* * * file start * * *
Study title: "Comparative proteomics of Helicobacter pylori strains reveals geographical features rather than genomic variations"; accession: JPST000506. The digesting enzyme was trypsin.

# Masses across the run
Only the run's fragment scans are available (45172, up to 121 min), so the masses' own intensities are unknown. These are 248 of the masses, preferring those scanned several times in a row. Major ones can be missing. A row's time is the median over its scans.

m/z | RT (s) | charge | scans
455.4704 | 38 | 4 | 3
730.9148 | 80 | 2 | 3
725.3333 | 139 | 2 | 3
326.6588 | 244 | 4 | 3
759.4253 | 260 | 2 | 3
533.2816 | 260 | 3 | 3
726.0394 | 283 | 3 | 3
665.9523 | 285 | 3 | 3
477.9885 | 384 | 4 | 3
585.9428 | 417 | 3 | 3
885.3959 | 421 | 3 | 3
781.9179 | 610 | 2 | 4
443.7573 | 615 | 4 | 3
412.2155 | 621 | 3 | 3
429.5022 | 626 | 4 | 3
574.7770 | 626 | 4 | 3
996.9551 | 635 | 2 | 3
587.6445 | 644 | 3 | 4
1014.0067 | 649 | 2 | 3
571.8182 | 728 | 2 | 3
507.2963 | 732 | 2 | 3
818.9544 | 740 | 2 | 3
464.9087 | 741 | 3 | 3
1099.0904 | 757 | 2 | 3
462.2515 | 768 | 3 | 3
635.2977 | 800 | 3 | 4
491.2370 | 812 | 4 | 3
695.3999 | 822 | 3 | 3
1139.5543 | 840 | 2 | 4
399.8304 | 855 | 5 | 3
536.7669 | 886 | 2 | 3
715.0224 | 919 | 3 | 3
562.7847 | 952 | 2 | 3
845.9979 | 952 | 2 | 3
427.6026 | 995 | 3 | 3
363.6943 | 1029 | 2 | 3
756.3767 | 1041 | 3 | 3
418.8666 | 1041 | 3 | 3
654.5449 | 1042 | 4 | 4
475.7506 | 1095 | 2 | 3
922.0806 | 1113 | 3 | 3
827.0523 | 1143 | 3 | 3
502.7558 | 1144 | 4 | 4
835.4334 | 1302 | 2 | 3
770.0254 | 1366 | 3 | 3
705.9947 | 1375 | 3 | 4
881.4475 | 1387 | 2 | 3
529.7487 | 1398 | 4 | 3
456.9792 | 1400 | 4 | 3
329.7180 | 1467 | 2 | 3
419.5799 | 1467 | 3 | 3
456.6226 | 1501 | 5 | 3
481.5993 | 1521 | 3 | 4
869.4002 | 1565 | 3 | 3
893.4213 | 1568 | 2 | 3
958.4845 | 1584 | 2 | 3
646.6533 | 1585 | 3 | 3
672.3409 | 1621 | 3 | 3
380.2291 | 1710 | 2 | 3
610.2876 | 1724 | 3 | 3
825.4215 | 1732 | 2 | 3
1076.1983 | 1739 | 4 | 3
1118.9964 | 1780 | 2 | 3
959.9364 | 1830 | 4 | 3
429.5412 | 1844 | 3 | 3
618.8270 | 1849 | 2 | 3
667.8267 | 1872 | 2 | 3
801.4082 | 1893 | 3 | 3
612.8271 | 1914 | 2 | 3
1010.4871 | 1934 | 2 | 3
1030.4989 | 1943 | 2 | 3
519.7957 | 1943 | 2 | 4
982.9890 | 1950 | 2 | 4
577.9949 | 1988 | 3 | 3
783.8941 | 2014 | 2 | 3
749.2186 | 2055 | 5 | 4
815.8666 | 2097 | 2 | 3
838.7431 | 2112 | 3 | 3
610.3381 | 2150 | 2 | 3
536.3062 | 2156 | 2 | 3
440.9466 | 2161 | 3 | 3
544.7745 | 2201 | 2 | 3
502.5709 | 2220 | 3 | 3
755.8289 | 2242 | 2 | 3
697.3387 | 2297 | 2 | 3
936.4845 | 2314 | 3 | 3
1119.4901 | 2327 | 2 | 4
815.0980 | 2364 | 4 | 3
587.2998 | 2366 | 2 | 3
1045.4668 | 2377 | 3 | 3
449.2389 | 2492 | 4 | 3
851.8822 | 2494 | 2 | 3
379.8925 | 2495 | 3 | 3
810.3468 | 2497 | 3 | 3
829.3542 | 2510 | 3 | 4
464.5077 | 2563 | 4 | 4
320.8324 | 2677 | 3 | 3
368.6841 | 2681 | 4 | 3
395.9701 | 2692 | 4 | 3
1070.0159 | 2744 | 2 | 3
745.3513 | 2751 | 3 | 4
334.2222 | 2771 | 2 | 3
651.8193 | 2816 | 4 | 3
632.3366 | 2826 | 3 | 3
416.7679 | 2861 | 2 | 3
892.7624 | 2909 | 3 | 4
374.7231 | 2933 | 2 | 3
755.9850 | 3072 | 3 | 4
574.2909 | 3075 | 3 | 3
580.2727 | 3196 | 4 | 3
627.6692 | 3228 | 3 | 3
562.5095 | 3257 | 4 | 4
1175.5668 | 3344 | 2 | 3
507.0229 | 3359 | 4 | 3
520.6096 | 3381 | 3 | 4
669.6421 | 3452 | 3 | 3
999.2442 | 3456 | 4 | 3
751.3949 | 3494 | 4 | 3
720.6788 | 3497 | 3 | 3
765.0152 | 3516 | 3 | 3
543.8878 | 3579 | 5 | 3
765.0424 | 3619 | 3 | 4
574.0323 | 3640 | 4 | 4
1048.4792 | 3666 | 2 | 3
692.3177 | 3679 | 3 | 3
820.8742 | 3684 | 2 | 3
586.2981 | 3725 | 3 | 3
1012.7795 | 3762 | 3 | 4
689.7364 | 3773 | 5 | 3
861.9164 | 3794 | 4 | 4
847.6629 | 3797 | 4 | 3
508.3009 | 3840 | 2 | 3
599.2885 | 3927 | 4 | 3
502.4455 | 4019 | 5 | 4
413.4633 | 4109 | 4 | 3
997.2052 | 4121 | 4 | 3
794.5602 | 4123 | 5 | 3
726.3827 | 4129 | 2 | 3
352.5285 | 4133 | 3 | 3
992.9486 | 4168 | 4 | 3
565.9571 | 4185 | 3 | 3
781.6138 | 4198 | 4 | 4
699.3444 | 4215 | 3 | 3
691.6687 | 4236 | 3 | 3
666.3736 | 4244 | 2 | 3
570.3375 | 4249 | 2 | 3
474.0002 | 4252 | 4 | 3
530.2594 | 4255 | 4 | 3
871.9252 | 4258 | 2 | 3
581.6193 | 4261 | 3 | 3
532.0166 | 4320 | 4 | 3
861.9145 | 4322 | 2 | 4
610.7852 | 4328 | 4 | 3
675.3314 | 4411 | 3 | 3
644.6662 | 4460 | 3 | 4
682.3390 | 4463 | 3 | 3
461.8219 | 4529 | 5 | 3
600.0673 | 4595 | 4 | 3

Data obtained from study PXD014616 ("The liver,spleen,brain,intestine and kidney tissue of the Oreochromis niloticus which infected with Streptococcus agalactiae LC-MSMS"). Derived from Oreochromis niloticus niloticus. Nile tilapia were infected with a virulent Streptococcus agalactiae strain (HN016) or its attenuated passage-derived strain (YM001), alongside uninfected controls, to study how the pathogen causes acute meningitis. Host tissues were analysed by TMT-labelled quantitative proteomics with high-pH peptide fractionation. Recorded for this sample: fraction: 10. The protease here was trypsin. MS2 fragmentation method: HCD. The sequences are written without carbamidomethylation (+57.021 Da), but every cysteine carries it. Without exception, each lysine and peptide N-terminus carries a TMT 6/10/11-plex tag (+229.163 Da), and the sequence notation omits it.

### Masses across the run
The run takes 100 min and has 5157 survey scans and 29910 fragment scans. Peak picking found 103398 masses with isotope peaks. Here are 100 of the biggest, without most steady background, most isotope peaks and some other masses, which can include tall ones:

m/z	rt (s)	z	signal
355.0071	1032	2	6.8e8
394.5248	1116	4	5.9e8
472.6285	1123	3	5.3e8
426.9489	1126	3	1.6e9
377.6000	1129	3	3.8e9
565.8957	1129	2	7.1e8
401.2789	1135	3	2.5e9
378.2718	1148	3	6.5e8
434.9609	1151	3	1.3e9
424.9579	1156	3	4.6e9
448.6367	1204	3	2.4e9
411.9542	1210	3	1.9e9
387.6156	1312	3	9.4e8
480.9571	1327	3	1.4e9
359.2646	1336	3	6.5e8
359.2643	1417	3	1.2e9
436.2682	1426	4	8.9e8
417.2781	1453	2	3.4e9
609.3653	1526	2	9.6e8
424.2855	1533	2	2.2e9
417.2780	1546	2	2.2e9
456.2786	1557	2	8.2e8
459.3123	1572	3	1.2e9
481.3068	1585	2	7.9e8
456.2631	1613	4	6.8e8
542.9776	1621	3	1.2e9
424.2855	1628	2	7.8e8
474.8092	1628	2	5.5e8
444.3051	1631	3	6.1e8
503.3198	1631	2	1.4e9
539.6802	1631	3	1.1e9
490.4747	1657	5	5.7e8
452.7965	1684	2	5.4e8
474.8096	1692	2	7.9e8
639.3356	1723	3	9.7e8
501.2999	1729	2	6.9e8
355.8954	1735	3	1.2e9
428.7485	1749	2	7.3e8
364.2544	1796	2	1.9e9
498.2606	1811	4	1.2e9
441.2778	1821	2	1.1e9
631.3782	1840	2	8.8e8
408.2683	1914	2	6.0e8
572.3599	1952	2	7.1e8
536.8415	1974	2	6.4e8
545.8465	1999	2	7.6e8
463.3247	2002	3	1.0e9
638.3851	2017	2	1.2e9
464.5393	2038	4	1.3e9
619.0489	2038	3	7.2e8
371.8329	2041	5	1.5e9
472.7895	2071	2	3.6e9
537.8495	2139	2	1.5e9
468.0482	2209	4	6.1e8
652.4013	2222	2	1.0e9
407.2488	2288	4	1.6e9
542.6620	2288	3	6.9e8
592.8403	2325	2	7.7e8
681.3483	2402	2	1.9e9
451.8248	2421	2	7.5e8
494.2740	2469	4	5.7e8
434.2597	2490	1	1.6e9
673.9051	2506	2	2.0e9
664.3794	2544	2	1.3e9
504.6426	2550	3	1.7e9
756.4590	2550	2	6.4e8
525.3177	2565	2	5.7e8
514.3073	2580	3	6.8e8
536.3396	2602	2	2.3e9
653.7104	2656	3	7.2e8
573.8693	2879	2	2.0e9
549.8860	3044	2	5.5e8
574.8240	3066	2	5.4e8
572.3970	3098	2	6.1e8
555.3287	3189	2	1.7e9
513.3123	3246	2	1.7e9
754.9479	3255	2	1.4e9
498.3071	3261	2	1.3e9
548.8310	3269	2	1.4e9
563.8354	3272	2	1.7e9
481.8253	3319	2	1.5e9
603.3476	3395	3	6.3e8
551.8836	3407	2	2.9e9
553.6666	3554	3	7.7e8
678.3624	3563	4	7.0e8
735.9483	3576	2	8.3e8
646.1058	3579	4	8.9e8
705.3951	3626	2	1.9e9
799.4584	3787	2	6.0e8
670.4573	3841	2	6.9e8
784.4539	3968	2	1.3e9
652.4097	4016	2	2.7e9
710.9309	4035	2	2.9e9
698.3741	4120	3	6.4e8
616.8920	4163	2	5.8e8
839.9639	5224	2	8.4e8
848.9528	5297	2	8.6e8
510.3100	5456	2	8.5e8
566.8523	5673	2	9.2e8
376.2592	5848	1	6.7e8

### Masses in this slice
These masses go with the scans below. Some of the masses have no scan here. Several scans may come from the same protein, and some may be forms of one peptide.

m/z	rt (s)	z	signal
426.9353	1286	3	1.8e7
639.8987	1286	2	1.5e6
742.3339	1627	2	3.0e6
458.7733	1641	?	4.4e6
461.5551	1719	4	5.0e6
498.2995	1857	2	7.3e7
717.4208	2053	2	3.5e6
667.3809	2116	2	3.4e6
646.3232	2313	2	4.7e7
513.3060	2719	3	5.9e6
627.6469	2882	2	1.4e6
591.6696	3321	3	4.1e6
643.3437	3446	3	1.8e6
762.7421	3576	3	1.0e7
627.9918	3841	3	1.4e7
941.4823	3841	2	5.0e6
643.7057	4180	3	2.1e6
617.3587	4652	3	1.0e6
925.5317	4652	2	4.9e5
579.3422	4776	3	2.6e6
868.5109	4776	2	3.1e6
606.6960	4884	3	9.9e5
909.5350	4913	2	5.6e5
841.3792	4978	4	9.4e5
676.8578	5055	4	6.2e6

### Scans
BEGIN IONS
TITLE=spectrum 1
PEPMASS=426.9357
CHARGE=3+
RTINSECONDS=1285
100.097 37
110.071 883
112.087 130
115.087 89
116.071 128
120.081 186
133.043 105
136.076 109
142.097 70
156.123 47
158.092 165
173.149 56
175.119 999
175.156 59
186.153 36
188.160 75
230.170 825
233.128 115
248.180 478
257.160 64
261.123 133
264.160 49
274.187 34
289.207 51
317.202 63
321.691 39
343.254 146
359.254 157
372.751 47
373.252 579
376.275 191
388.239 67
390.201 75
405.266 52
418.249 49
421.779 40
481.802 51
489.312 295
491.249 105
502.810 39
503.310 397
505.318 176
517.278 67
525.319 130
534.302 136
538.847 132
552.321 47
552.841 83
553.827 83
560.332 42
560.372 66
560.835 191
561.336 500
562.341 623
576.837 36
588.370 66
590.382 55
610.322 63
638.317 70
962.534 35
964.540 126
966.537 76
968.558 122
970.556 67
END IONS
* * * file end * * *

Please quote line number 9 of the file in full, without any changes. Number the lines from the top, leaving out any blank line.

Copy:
759.4253 | 260 | 2 | 3